Beer’s Voyage to the New World

Have you ever wondered how that cold, refreshing beer got from your favorite brewery to your local pub? Before beer arrives in your favorite bar’s fridges and taps it actually goes through quite a journey! A journey that can be especially long and arduous for international brews.

After an international beer steps off the boat, it still has quite a bit of traveling to do before being available for purchase. It has to quickly adapt to a more closely controlled beer market than it encountered oversees. The system of beer and liquor distribution followed here in The United States is known as The Three-Tier Distribution System. In this system beer being sold commercially has to pass from the brewer, through a distributor, and finally through a retailer before being consumed. The regulations that control this system, and thus control your favorite brews can be traced back to The Prohibition Era. They are in place to both protect consumers from over-consumption and defend smaller breweries from being muscled out of the industry! They also allow the government to more efficiently tax the sale of beer and increase the final revenue derived from these taxes.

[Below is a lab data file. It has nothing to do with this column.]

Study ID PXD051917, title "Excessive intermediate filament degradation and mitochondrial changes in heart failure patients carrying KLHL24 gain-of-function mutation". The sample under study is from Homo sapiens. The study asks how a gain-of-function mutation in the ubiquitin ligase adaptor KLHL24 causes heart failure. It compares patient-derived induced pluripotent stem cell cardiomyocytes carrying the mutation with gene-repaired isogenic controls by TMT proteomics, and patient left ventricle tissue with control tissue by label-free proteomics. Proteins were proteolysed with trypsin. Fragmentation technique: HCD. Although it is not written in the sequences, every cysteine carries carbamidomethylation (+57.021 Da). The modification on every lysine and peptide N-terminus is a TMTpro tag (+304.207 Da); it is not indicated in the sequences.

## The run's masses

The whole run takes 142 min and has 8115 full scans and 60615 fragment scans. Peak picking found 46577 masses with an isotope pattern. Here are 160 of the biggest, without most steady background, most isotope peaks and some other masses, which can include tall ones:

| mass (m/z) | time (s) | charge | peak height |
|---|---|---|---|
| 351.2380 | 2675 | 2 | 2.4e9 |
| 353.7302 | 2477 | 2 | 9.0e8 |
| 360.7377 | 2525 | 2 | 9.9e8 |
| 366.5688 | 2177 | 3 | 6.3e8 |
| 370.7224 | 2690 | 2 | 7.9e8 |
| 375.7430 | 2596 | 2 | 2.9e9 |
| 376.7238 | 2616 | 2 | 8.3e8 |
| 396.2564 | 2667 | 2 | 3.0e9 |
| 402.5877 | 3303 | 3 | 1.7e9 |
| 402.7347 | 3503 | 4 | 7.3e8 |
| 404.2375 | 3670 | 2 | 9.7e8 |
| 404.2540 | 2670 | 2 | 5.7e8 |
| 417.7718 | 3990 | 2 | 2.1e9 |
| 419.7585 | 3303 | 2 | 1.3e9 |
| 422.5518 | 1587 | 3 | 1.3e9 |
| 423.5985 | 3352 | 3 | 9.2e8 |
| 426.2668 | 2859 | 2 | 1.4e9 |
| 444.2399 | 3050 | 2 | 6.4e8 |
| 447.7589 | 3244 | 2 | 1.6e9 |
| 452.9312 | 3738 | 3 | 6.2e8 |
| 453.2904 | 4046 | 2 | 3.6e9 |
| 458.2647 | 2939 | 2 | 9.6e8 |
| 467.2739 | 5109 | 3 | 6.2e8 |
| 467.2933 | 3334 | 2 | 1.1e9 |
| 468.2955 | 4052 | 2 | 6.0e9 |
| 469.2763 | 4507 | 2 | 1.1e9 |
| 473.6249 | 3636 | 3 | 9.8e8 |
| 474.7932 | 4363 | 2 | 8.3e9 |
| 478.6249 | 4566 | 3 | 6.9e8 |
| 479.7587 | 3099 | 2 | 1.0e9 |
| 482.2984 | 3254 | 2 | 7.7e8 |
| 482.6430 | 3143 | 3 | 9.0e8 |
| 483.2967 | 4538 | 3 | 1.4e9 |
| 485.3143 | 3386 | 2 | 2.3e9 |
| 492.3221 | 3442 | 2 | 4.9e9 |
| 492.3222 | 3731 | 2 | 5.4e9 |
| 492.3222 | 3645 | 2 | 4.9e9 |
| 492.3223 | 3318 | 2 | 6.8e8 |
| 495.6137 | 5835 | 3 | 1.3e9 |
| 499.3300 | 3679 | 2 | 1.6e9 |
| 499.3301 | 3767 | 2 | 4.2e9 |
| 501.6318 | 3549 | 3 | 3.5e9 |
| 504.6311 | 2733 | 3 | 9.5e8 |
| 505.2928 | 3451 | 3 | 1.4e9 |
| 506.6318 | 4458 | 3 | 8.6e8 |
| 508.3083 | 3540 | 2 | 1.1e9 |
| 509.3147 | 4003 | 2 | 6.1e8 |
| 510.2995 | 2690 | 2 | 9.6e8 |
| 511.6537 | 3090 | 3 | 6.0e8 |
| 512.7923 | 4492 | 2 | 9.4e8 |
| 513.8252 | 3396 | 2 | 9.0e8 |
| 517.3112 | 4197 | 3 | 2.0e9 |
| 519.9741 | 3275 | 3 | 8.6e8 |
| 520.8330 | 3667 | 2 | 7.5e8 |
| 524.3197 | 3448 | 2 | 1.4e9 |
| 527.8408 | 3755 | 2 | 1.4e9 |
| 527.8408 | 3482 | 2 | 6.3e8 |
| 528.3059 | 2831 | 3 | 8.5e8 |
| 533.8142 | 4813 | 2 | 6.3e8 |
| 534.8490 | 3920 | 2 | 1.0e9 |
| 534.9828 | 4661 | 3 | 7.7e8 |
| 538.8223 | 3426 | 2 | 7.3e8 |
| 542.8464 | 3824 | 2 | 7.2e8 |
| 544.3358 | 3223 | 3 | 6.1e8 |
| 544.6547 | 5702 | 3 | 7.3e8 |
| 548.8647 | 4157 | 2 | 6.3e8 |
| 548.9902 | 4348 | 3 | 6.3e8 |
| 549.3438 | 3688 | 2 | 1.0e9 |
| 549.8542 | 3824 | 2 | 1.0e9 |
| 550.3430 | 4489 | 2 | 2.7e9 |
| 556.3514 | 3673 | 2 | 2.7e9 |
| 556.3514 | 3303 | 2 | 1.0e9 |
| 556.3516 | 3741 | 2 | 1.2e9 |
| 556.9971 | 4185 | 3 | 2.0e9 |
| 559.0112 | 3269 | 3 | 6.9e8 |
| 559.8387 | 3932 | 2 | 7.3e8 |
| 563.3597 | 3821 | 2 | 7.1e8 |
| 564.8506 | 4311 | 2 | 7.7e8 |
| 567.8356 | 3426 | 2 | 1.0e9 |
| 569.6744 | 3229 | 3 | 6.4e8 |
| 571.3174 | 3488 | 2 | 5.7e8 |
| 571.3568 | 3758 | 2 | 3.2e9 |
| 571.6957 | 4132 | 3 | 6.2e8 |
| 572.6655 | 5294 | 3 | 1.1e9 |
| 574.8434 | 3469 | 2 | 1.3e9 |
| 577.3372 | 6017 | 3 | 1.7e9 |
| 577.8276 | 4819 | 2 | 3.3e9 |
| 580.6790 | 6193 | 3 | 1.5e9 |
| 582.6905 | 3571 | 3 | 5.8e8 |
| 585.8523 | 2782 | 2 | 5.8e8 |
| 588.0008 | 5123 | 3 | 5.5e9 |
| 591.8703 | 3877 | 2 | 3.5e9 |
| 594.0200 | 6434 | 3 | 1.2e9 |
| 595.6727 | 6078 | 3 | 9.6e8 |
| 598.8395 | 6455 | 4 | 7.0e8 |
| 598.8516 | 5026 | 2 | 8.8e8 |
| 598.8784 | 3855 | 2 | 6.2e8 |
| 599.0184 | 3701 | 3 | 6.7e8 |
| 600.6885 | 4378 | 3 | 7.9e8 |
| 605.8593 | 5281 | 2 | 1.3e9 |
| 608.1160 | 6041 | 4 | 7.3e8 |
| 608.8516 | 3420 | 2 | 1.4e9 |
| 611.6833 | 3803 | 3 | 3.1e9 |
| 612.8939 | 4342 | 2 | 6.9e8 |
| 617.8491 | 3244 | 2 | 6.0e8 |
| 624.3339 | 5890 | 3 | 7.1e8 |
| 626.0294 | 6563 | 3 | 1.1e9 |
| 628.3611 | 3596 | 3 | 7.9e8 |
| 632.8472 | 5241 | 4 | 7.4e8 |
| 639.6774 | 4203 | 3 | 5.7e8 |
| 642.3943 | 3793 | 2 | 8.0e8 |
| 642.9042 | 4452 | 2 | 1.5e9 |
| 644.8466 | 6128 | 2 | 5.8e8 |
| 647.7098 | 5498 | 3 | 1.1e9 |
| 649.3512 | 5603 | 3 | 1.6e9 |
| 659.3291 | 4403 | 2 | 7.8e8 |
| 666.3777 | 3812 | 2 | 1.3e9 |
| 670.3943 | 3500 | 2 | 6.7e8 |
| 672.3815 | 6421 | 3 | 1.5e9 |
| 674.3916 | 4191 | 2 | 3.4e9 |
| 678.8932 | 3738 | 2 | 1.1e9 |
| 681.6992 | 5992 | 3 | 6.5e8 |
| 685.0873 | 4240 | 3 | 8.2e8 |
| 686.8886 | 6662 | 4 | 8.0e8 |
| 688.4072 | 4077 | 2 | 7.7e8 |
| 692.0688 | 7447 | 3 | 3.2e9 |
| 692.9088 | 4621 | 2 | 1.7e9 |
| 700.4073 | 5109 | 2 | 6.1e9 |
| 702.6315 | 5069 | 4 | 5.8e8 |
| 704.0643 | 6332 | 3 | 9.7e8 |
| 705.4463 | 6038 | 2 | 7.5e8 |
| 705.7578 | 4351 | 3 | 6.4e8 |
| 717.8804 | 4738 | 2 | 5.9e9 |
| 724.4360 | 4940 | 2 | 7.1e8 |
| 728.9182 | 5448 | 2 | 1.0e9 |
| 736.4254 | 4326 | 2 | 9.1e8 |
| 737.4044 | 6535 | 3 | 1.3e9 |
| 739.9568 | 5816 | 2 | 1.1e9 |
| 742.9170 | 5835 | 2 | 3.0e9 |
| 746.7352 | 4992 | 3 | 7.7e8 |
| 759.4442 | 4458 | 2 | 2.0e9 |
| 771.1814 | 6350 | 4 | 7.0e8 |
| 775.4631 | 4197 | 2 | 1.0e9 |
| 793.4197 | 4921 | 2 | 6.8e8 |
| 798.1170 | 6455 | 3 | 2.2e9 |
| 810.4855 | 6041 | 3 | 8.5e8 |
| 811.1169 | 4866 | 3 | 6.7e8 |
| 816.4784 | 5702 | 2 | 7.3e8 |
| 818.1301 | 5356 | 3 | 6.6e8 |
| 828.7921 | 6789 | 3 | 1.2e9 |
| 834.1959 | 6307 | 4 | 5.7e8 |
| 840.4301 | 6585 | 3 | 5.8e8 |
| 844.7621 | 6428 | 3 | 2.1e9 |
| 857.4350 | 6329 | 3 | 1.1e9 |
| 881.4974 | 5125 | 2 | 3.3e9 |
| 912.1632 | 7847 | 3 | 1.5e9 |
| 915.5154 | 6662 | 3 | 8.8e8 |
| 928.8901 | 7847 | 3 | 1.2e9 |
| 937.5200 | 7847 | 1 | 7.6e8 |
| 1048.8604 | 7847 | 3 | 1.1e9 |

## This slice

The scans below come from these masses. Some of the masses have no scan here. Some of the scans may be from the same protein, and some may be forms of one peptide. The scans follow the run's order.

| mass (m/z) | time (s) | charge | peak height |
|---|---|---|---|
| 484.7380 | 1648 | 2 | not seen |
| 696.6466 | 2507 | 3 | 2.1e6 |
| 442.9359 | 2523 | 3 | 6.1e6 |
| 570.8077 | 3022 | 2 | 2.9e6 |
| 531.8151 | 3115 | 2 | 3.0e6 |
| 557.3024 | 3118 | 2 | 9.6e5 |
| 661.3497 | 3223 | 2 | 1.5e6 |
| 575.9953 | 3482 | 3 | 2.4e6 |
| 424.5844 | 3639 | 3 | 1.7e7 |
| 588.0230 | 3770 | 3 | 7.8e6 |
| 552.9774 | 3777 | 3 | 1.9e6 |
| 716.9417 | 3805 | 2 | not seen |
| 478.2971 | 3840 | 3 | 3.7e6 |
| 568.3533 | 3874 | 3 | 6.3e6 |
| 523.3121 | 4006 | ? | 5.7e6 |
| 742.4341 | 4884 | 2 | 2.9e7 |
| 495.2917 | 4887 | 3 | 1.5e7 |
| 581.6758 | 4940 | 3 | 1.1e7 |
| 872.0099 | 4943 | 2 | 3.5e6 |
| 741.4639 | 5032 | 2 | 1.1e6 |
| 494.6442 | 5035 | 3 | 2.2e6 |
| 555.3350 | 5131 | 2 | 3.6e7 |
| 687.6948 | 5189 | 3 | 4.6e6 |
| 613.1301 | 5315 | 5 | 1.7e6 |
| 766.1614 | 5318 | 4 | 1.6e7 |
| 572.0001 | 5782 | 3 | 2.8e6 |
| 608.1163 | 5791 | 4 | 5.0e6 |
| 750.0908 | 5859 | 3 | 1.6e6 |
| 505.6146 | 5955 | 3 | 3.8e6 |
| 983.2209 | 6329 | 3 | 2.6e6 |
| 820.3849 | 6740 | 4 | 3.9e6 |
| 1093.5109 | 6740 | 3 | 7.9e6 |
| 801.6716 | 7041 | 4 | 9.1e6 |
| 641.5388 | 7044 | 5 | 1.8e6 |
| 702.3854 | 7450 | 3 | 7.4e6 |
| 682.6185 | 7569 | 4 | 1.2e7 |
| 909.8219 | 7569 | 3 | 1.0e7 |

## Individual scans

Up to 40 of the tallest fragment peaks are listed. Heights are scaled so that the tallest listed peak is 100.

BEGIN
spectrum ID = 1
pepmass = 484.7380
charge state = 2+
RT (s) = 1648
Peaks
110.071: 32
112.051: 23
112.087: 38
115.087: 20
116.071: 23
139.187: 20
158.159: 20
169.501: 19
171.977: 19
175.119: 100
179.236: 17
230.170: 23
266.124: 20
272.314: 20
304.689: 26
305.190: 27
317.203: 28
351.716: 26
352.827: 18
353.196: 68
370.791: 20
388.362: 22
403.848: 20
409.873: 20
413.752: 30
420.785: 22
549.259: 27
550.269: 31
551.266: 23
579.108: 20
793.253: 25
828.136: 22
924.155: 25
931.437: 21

Back before The U.S. entered prohibition, brewers operated their own bars as a means of choking out competition. The only way to get a certain brand of beer was to go to their bar, which of course offered none of their competitor’s varieties. This type of competitive climate created huge barriers to entry for new potential brewers. The fact that these larger breweries owned the bars also led to a push for barkeeps to turn a blind eye to over-consumption in order to push ever-increasing sales. This played a huge role in leading to prohibition in the first place.

There are exceptions to this method of distribution however. These exception rules differ from state to state and tend to revolve around the amount of beer a brewery produces. Take our great state of Texas for example. Texas allows a brewery producing less than 75,000 bbls of beer annually to self distribute their brew. This can be vital to a brewery in the early stages as they try to make it off the ground. It allows them to gain access to the market that distributors may have denied them due to their low volume. It also allows the beer drinker more variety in their selection of beer! And a diverse beer selection is something we can all agree on.

Now that you know all about the journey your beer had to go through to get into our taps, come on in for a cold one!

Beer Columbus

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